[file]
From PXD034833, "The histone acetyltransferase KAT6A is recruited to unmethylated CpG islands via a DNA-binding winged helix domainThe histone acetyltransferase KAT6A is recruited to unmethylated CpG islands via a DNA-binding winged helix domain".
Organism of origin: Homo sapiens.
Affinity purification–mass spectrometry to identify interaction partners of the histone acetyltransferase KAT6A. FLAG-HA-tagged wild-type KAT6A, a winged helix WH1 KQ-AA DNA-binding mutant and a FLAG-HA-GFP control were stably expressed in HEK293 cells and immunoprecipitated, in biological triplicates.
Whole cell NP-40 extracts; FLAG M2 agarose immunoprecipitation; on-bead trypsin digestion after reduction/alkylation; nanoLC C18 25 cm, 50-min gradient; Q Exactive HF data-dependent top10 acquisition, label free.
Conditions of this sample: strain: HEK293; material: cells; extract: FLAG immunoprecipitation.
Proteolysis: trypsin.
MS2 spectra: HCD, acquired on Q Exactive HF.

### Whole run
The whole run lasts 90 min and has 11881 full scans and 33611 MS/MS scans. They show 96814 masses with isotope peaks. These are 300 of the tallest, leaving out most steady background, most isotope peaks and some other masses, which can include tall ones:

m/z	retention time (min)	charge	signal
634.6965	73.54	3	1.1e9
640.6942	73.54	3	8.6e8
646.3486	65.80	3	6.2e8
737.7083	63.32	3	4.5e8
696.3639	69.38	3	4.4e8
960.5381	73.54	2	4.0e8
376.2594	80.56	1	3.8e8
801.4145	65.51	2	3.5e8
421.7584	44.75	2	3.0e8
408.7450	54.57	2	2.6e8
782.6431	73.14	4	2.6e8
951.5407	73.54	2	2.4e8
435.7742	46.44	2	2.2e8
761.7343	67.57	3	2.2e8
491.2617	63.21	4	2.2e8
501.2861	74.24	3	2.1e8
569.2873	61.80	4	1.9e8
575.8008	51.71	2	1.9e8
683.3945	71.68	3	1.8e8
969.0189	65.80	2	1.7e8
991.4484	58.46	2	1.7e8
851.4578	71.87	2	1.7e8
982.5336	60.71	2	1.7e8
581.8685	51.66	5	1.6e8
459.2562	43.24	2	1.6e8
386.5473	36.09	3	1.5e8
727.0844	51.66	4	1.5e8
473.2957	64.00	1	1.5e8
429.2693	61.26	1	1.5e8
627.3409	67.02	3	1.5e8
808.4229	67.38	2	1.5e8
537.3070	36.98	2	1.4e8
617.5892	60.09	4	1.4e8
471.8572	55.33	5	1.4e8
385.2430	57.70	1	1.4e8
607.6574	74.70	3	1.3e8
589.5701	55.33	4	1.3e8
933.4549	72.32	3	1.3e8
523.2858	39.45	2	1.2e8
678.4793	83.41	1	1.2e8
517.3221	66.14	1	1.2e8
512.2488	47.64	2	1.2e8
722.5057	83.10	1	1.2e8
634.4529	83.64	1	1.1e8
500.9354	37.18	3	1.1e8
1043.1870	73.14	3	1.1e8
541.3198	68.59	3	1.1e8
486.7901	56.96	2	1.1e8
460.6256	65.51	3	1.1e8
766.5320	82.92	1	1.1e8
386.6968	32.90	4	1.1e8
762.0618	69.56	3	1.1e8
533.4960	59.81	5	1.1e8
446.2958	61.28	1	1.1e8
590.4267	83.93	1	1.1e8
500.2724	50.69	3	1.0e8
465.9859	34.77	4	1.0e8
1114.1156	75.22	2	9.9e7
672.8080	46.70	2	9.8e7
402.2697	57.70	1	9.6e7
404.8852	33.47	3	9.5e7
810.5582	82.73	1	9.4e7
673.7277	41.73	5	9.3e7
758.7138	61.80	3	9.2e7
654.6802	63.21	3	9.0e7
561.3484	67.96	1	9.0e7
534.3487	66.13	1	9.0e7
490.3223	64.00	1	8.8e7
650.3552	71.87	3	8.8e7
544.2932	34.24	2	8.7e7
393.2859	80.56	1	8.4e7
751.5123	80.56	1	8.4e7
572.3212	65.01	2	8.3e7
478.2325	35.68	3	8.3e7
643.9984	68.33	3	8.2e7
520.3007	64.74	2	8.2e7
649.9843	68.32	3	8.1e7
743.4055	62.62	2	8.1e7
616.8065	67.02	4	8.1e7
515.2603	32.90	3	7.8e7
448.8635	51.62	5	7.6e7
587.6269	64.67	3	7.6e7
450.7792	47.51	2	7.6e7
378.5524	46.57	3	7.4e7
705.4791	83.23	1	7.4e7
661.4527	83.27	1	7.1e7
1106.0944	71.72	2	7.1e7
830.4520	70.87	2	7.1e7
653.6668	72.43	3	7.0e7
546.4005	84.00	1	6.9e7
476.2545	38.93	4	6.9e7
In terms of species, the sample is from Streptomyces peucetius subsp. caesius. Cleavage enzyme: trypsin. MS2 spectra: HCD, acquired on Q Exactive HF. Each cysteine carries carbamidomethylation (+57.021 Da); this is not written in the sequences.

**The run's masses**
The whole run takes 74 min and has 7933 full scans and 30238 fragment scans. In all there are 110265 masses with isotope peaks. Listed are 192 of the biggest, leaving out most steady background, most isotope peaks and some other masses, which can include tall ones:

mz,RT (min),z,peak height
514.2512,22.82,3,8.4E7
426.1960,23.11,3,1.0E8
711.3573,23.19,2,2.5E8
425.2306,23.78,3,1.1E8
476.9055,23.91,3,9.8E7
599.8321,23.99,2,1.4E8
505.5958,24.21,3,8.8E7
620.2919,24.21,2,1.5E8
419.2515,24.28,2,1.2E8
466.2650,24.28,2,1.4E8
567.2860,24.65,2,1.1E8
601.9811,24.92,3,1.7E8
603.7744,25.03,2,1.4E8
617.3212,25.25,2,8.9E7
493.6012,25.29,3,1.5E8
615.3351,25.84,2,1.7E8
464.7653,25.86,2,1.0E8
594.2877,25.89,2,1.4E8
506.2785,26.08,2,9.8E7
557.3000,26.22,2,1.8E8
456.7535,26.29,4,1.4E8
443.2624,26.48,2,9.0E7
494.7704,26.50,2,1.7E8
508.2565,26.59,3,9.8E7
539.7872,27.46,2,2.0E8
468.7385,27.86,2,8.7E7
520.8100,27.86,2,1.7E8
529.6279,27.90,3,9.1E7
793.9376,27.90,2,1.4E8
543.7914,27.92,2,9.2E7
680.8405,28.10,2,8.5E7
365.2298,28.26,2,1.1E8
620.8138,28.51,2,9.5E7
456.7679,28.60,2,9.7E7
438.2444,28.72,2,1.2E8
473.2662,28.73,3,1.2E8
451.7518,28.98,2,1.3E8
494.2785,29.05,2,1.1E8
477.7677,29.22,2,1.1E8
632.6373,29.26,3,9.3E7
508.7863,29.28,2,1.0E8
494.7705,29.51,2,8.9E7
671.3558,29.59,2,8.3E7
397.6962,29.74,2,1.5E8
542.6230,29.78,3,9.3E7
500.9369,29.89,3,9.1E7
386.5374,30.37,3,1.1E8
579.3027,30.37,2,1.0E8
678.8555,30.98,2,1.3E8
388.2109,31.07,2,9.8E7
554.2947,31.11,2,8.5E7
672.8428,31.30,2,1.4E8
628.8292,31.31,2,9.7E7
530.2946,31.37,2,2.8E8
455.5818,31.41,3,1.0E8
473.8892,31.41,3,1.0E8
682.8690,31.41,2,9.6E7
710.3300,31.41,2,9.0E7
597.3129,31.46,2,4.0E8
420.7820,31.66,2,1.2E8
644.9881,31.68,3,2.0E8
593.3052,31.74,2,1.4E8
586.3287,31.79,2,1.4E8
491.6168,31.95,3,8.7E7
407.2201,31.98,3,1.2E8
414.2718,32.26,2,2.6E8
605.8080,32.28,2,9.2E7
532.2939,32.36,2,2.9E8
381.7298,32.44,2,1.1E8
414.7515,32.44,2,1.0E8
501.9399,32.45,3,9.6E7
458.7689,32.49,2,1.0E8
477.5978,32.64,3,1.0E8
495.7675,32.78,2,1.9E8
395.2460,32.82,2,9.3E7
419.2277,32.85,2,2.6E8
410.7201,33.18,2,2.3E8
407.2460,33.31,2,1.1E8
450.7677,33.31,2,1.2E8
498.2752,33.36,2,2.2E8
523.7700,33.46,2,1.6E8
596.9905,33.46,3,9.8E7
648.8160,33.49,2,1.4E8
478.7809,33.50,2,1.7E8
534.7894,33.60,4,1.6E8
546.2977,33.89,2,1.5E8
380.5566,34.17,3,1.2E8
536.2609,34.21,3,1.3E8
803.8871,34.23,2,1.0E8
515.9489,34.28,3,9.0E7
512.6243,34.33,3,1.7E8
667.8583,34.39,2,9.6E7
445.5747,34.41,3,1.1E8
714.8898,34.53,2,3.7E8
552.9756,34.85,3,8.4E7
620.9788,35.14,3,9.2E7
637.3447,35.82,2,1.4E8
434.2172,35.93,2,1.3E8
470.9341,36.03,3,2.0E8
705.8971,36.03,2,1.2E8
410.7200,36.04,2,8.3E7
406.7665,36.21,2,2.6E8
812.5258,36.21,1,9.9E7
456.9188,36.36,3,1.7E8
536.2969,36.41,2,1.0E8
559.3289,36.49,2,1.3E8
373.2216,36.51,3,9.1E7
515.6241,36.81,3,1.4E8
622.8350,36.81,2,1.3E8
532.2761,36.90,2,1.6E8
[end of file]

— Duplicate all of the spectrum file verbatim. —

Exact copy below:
From PXD034833, "The histone acetyltransferase KAT6A is recruited to unmethylated CpG islands via a DNA-binding winged helix domainThe histone acetyltransferase KAT6A is recruited to unmethylated CpG islands via a DNA-binding winged helix domain".
Organism of origin: Homo sapiens.
Affinity purification–mass spectrometry to identify interaction partners of the histone acetyltransferase KAT6A. FLAG-HA-tagged wild-type KAT6A, a winged helix WH1 KQ-AA DNA-binding mutant and a FLAG-HA-GFP control were stably expressed in HEK293 cells and immunoprecipitated, in biological triplicates.
Whole cell NP-40 extracts; FLAG M2 agarose immunoprecipitation; on-bead trypsin digestion after reduction/alkylation; nanoLC C18 25 cm, 50-min gradient; Q Exactive HF data-dependent top10 acquisition, label free.
Conditions of this sample: strain: HEK293; material: cells; extract: FLAG immunoprecipitation.
Proteolysis: trypsin.
MS2 spectra: HCD, acquired on Q Exactive HF.

### Whole run
The whole run lasts 90 min and has 11881 full scans and 33611 MS/MS scans. They show 96814 masses with isotope peaks. These are 300 of the tallest, leaving out most steady background, most isotope peaks and some other masses, which can include tall ones:

m/z	retention time (min)	charge	signal
634.6965	73.54	3	1.1e9
640.6942	73.54	3	8.6e8
646.3486	65.80	3	6.2e8
737.7083	63.32	3	4.5e8
696.3639	69.38	3	4.4e8
960.5381	73.54	2	4.0e8
376.2594	80.56	1	3.8e8
801.4145	65.51	2	3.5e8
421.7584	44.75	2	3.0e8
408.7450	54.57	2	2.6e8
782.6431	73.14	4	2.6e8
951.5407	73.54	2	2.4e8
435.7742	46.44	2	2.2e8
761.7343	67.57	3	2.2e8
491.2617	63.21	4	2.2e8
501.2861	74.24	3	2.1e8
569.2873	61.80	4	1.9e8
575.8008	51.71	2	1.9e8
683.3945	71.68	3	1.8e8
969.0189	65.80	2	1.7e8
991.4484	58.46	2	1.7e8
851.4578	71.87	2	1.7e8
982.5336	60.71	2	1.7e8
581.8685	51.66	5	1.6e8
459.2562	43.24	2	1.6e8
386.5473	36.09	3	1.5e8
727.0844	51.66	4	1.5e8
473.2957	64.00	1	1.5e8
429.2693	61.26	1	1.5e8
627.3409	67.02	3	1.5e8
808.4229	67.38	2	1.5e8
537.3070	36.98	2	1.4e8
617.5892	60.09	4	1.4e8
471.8572	55.33	5	1.4e8
385.2430	57.70	1	1.4e8
607.6574	74.70	3	1.3e8
589.5701	55.33	4	1.3e8
933.4549	72.32	3	1.3e8
523.2858	39.45	2	1.2e8
678.4793	83.41	1	1.2e8
517.3221	66.14	1	1.2e8
512.2488	47.64	2	1.2e8
722.5057	83.10	1	1.2e8
634.4529	83.64	1	1.1e8
500.9354	37.18	3	1.1e8
1043.1870	73.14	3	1.1e8
541.3198	68.59	3	1.1e8
486.7901	56.96	2	1.1e8
460.6256	65.51	3	1.1e8
766.5320	82.92	1	1.1e8
386.6968	32.90	4	1.1e8
762.0618	69.56	3	1.1e8
533.4960	59.81	5	1.1e8
446.2958	61.28	1	1.1e8
590.4267	83.93	1	1.1e8
500.2724	50.69	3	1.0e8
465.9859	34.77	4	1.0e8
1114.1156	75.22	2	9.9e7
672.8080	46.70	2	9.8e7
402.2697	57.70	1	9.6e7
404.8852	33.47	3	9.5e7
810.5582	82.73	1	9.4e7
673.7277	41.73	5	9.3e7
758.7138	61.80	3	9.2e7
654.6802	63.21	3	9.0e7
561.3484	67.96	1	9.0e7
534.3487	66.13	1	9.0e7
490.3223	64.00	1	8.8e7
650.3552	71.87	3	8.8e7
544.2932	34.24	2	8.7e7
393.2859	80.56	1	8.4e7
751.5123	80.56	1	8.4e7
572.3212	65.01	2	8.3e7
478.2325	35.68	3	8.3e7
643.9984	68.33	3	8.2e7
520.3007	64.74	2	8.2e7
649.9843	68.32	3	8.1e7
743.4055	62.62	2	8.1e7
616.8065	67.02	4	8.1e7
515.2603	32.90	3	7.8e7
448.8635	51.62	5	7.6e7
587.6269	64.67	3	7.6e7
450.7792	47.51	2	7.6e7
378.5524	46.57	3	7.4e7
705.4791	83.23	1	7.4e7
661.4527	83.27	1	7.1e7
1106.0944	71.72	2	7.1e7
830.4520	70.87	2	7.1e7
653.6668	72.43	3	7.0e7
546.4005	84.00	1	6.9e7
476.2545	38.93	4	6.9e7
In terms of species, the sample is from Streptomyces peucetius subsp. caesius. Cleavage enzyme: trypsin. MS2 spectra: HCD, acquired on Q Exactive HF. Each cysteine carries carbamidomethylation (+57.021 Da); this is not written in the sequences.

**The run's masses**
The whole run takes 74 min and has 7933 full scans and 30238 fragment scans. In all there are 110265 masses with isotope peaks. Listed are 192 of the biggest, leaving out most steady background, most isotope peaks and some other masses, which can include tall ones:

mz,RT (min),z,peak height
514.2512,22.82,3,8.4E7
426.1960,23.11,3,1.0E8
711.3573,23.19,2,2.5E8
425.2306,23.78,3,1.1E8
476.9055,23.91,3,9.8E7
599.8321,23.99,2,1.4E8
505.5958,24.21,3,8.8E7
620.2919,24.21,2,1.5E8
419.2515,24.28,2,1.2E8
466.2650,24.28,2,1.4E8
567.2860,24.65,2,1.1E8
601.9811,24.92,3,1.7E8
603.7744,25.03,2,1.4E8
617.3212,25.25,2,8.9E7
493.6012,25.29,3,1.5E8
615.3351,25.84,2,1.7E8
464.7653,25.86,2,1.0E8
594.2877,25.89,2,1.4E8
506.2785,26.08,2,9.8E7
557.3000,26.22,2,1.8E8
456.7535,26.29,4,1.4E8
443.2624,26.48,2,9.0E7
494.7704,26.50,2,1.7E8
508.2565,26.59,3,9.8E7
539.7872,27.46,2,2.0E8
468.7385,27.86,2,8.7E7
520.8100,27.86,2,1.7E8
529.6279,27.90,3,9.1E7
793.9376,27.90,2,1.4E8
543.7914,27.92,2,9.2E7
680.8405,28.10,2,8.5E7
365.2298,28.26,2,1.1E8
620.8138,28.51,2,9.5E7
456.7679,28.60,2,9.7E7
438.2444,28.72,2,1.2E8
473.2662,28.73,3,1.2E8
451.7518,28.98,2,1.3E8
494.2785,29.05,2,1.1E8
477.7677,29.22,2,1.1E8
632.6373,29.26,3,9.3E7
508.7863,29.28,2,1.0E8
494.7705,29.51,2,8.9E7
671.3558,29.59,2,8.3E7
397.6962,29.74,2,1.5E8
542.6230,29.78,3,9.3E7
500.9369,29.89,3,9.1E7
386.5374,30.37,3,1.1E8
579.3027,30.37,2,1.0E8
678.8555,30.98,2,1.3E8
388.2109,31.07,2,9.8E7
554.2947,31.11,2,8.5E7
672.8428,31.30,2,1.4E8
628.8292,31.31,2,9.7E7
530.2946,31.37,2,2.8E8
455.5818,31.41,3,1.0E8
473.8892,31.41,3,1.0E8
682.8690,31.41,2,9.6E7
710.3300,31.41,2,9.0E7
597.3129,31.46,2,4.0E8
420.7820,31.66,2,1.2E8
644.9881,31.68,3,2.0E8
593.3052,31.74,2,1.4E8
586.3287,31.79,2,1.4E8
491.6168,31.95,3,8.7E7
407.2201,31.98,3,1.2E8
414.2718,32.26,2,2.6E8
605.8080,32.28,2,9.2E7
532.2939,32.36,2,2.9E8
381.7298,32.44,2,1.1E8
414.7515,32.44,2,1.0E8
501.9399,32.45,3,9.6E7
458.7689,32.49,2,1.0E8
477.5978,32.64,3,1.0E8
495.7675,32.78,2,1.9E8
395.2460,32.82,2,9.3E7
419.2277,32.85,2,2.6E8
410.7201,33.18,2,2.3E8
407.2460,33.31,2,1.1E8
450.7677,33.31,2,1.2E8
498.2752,33.36,2,2.2E8
523.7700,33.46,2,1.6E8
596.9905,33.46,3,9.8E7
648.8160,33.49,2,1.4E8
478.7809,33.50,2,1.7E8
534.7894,33.60,4,1.6E8
546.2977,33.89,2,1.5E8
380.5566,34.17,3,1.2E8
536.2609,34.21,3,1.3E8
803.8871,34.23,2,1.0E8
515.9489,34.28,3,9.0E7
512.6243,34.33,3,1.7E8
667.8583,34.39,2,9.6E7
445.5747,34.41,3,1.1E8
714.8898,34.53,2,3.7E8
552.9756,34.85,3,8.4E7
620.9788,35.14,3,9.2E7
637.3447,35.82,2,1.4E8
434.2172,35.93,2,1.3E8
470.9341,36.03,3,2.0E8
705.8971,36.03,2,1.2E8
410.7200,36.04,2,8.3E7
406.7665,36.21,2,2.6E8
812.5258,36.21,1,9.9E7
456.9188,36.36,3,1.7E8
536.2969,36.41,2,1.0E8
559.3289,36.49,2,1.3E8
373.2216,36.51,3,9.1E7
515.6241,36.81,3,1.4E8
622.8350,36.81,2,1.3E8
532.2761,36.90,2,1.6E8